It seems that there is a new kid on the Scandinavian crime block, Samuel Bjørk (pen name of the Norwegian writer and musician Frode Sander Øien). His I’m Travelling Alone is making international headlines, reaching the prestigious German magazine Der Spiegel’s number one bestselling spot and selling TV series rights to ITV. It comes with a quote on the cover, warning his compatriot Jo Nesbø to “watch out”. Being unfamiliar with Nesbø’s work, I cannot compare, but judged solely on its own terms, I’m Travelling Alone is a spine-chilling, page-turning novel.

In 2006, a baby disappears from the maternity unit of Ringerike Hospital in Hønefoss in the south of Norway. Half a dozen years later, a six-year-old girl is found dead hanging from a tree. Dressed like a doll with an airline tag which reads “I’m travelling alone” around her neck, the girl is soon believed to be the first victim of a serial killer about to strike again. A race against time begins. Holger Munch is put in charge of finding and bringing the killer to justice. Despite, or precisely because of, being the typical middle-aged, overweight, chain-smoking, sadly divorced, veteran police investigator, Holger is instantly endearing. As is his partner, the deeply disturbed but fascinating, thirty-something Mia Krüger.

In the beginning of the book, Mia is living in complete solitude on an island, drugged and drunk, mourning her beloved sister and awaiting her own death. It takes some persuading from Holger to sway her to postpone her suicide in order to help him solve the case. They both have a troubled past to atone for, and have no clue how it is about to surface to haunt them.

The next girl is found murdered and two more go missing. But then the ruthless killer changes his (or her? the police are uncertain) MO and contacts a journalist writing for a daily, placing him and his editorial team in front of an impossible choice: Who dies next? And when Mia and Holger discover that the next intended victim is someone they both know and care about, the urgency to track down the perpetrator intensifies unbearably. The hunt leads them to a mysterious sect and an old-age home where Holger’s mother lives. What at first seems a dead end reveals itself as a deadly possibility. And the murderer is always a step ahead.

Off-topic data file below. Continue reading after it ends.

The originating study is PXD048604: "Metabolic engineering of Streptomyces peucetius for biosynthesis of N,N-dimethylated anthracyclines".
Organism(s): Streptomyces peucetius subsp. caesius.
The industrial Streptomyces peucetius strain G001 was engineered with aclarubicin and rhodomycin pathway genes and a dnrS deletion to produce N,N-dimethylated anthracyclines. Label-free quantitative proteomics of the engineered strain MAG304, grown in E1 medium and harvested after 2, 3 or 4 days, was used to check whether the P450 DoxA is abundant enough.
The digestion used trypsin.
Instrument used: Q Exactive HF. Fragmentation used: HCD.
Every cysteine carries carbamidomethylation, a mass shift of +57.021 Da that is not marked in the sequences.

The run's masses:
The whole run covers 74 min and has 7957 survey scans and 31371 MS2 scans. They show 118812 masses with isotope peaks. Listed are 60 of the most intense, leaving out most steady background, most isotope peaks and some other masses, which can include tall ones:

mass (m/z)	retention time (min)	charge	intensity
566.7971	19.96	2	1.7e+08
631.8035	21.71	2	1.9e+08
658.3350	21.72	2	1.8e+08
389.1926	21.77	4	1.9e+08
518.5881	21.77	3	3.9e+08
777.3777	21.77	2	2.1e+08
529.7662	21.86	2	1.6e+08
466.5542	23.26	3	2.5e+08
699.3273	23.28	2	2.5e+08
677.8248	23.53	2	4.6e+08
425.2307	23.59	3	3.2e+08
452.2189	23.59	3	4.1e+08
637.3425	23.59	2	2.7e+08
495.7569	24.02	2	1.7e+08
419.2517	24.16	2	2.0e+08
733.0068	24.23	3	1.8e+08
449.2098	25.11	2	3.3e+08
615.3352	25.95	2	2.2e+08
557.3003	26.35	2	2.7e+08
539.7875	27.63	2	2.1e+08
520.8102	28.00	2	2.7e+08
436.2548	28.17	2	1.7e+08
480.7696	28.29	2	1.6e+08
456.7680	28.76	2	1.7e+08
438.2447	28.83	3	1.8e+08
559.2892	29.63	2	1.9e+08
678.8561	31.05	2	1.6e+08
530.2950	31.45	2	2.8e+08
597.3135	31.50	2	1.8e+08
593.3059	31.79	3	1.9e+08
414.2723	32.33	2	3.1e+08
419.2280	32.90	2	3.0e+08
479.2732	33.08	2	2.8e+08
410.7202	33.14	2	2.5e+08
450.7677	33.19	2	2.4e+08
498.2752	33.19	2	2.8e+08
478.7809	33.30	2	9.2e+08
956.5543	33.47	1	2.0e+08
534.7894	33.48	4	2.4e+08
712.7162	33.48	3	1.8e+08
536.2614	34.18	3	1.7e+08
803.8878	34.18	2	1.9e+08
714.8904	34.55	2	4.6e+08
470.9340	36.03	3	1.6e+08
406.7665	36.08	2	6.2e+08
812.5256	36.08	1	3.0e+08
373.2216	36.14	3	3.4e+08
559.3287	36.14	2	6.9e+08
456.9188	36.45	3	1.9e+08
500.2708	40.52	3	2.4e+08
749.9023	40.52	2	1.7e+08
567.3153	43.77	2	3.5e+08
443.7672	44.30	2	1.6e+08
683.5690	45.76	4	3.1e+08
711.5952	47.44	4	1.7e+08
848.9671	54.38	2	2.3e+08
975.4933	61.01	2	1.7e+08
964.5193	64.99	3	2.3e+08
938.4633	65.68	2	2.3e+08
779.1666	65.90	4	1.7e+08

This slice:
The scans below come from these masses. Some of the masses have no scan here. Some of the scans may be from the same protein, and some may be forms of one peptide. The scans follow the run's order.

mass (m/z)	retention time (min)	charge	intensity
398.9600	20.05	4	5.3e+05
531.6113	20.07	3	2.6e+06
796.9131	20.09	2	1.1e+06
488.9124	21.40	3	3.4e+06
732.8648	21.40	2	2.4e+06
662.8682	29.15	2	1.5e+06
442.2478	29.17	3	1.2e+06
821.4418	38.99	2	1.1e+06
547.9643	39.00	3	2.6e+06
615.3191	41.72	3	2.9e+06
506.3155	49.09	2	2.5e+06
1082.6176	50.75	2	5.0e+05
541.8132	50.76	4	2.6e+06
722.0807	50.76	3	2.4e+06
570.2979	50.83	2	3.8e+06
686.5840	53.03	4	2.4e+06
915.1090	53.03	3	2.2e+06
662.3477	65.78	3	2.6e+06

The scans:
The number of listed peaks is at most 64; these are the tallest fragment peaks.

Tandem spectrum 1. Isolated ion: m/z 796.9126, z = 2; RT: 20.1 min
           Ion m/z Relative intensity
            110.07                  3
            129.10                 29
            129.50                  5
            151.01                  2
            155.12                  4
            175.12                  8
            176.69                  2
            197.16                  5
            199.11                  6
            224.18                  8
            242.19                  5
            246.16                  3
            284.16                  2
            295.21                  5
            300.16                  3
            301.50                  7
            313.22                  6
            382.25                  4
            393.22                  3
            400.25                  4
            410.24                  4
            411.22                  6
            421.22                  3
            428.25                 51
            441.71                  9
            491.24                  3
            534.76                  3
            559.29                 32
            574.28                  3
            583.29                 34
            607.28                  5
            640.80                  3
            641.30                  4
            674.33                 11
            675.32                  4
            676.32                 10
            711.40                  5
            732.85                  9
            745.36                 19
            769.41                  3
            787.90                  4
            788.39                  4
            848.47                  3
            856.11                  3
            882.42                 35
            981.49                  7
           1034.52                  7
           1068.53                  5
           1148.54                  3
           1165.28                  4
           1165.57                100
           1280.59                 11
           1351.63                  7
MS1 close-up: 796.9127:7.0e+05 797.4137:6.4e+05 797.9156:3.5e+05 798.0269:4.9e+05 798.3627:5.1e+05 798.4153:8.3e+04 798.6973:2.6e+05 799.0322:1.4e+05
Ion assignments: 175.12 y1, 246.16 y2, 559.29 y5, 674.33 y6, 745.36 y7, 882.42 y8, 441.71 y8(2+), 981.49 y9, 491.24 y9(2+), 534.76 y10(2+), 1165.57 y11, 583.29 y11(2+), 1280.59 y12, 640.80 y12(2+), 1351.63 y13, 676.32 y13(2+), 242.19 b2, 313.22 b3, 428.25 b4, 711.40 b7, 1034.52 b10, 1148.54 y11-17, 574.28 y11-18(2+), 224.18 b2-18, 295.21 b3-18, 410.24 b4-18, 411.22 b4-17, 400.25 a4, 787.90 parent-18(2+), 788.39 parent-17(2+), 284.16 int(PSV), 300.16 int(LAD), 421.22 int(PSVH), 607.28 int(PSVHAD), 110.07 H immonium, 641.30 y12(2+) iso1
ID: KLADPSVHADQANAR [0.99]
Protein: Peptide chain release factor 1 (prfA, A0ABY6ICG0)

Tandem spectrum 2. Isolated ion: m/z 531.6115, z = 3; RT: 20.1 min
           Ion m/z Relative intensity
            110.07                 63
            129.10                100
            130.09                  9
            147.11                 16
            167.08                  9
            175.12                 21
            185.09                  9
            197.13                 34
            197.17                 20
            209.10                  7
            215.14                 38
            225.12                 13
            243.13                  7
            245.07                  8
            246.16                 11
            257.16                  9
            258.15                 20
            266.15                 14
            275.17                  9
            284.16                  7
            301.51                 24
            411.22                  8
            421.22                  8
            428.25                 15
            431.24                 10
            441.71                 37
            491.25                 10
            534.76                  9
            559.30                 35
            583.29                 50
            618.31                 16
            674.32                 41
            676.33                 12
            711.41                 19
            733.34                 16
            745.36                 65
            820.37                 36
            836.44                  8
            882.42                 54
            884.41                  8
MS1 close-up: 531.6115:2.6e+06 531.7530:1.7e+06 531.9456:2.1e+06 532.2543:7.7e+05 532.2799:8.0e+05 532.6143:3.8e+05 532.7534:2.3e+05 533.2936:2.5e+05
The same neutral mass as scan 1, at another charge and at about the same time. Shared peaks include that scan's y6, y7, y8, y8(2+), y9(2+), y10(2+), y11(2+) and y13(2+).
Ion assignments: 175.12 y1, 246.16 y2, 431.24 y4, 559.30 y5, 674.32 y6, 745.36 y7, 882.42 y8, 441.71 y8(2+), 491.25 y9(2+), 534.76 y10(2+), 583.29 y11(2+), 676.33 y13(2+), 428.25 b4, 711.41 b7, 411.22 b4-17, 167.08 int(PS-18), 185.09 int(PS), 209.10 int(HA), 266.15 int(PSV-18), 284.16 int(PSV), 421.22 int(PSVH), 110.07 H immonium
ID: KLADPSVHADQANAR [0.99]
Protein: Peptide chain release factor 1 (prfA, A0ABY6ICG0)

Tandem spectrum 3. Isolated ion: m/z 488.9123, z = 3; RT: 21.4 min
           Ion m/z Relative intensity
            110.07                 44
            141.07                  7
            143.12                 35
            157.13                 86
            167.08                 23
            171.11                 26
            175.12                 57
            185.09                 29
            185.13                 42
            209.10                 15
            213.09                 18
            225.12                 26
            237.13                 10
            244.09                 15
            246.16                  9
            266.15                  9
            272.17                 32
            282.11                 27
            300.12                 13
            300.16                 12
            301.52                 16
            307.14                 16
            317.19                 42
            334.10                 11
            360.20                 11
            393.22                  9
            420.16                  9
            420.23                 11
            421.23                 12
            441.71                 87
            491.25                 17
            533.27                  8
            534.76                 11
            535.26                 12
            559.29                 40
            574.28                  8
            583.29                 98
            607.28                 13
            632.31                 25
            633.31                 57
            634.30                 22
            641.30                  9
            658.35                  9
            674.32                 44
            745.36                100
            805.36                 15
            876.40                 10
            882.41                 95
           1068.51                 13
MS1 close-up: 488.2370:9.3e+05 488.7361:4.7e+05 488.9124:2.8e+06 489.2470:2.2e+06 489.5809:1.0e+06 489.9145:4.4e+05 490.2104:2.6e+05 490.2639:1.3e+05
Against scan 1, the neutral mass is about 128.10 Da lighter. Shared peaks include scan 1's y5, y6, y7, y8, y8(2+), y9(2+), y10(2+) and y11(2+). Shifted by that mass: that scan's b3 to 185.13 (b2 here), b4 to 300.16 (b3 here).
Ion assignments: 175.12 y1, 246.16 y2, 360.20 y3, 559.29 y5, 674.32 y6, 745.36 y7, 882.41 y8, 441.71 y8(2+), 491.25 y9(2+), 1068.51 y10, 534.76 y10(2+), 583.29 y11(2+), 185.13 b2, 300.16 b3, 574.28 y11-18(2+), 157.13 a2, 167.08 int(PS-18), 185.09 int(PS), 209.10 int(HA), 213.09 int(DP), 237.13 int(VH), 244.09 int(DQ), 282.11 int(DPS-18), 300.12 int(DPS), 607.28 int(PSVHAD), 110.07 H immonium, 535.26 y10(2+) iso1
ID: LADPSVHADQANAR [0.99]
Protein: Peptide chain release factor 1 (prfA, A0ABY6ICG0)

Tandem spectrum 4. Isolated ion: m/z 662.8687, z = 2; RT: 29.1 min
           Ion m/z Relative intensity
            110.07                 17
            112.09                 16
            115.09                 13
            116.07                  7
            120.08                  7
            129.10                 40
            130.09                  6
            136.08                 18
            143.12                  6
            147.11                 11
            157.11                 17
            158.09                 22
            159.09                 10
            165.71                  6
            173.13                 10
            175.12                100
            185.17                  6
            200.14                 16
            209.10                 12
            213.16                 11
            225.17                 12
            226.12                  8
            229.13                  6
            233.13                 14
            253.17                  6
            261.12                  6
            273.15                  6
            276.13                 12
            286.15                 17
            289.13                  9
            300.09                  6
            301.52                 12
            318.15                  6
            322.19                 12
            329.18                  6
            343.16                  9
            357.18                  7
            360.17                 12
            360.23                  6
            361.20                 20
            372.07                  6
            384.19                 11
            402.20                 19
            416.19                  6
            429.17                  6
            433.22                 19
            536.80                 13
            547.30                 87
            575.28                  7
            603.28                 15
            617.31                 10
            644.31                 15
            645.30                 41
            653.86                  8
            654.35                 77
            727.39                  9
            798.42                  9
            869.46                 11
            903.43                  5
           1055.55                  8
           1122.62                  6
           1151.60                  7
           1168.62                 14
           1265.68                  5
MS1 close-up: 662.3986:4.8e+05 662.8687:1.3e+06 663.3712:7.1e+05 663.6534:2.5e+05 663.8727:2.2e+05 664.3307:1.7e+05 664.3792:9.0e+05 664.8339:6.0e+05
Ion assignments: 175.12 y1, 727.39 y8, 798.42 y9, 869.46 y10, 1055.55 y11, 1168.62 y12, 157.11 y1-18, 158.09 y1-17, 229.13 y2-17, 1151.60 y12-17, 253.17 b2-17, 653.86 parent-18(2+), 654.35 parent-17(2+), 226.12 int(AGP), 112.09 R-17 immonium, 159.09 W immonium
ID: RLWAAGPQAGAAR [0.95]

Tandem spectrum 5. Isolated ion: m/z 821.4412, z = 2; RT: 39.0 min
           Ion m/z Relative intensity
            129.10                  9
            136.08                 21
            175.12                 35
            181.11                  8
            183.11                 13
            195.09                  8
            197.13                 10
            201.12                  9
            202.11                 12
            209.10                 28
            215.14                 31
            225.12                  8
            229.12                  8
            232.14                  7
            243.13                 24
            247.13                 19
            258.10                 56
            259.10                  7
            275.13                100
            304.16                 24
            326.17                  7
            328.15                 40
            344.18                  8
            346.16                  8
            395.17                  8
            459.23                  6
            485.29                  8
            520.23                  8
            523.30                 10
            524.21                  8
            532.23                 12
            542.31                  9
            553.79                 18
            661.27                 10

The two investigators, the police squad, and family and friends around them are all well-drawn characters one takes immediate interest in and liking to. They propel the story forward. Additionally, to a certain extent, I’m Travelling Alone felt like armchair travel. I have a very soft spot for Norway, having travelled the country, loved its landscape, read some of its brilliant classics, and made a few Norwegian friends for life. I actually visited some of the places mentioned in the novel, have experienced the weather and tasted the food. Reading all the everyday details of the characters’ lives has brought back many great memories. I couldn’t resist and had some herring again while reading.

I was spellbound almost to the end. However, the last twenty pages let me down. To be honest, I am not sure that I understood how all the puzzle pieces of the story fit together or whether the author managed to tie up all the loose ends, yet it somehow did not matter. I found the ride as far as the last four or five chapters exhilarating and the strangely abrupt ending did not spoil the fun. I sincerely hope that Mia and Holger will return and I look forward to the next Samuel Bjørk crime novel with great anticipation.

Review first published in the Cape Times, 4 March 2016.

I’m Travelling Alone

by Samuel Bjørk

Doubleday, 2016

 

 

Book mark: The Snowden Files – The Inside Story of the World’s Most Wanted Man by Luke Harding

The Snowden FilesThe Edward Snowden saga is one of the most important stories of our times and Snowden himself a modern hero, despite his adversaries’ claims to the contrary. Luke Harding’s rendering of Snowden’s ordeal since his decision to become a whistleblower reads like a dystopian thriller. It’s George Orwell’s 1984 delayed by three decades, bigger in scope and horror.

Snowden risked his life to bring the worldwide mass surveillance authorised and conducted by so-called national security agencies in the US and the UK to the world’s attention. We live, he says, “under a sort of eye that sees everything, even when it’s not needed.” It is an assault on our most precious human rights. Harding’s book chronicles the timeline of Snowden’s revelations, their background, their consequences for all involved, and the global debate they sparked.

The Snowden Files: The Inside Story of the World’s Most Wanted Man
by Luke Harding
Guardian Books/Faber and Faber, 2014

First published in the Cape Times on 10 October 2014.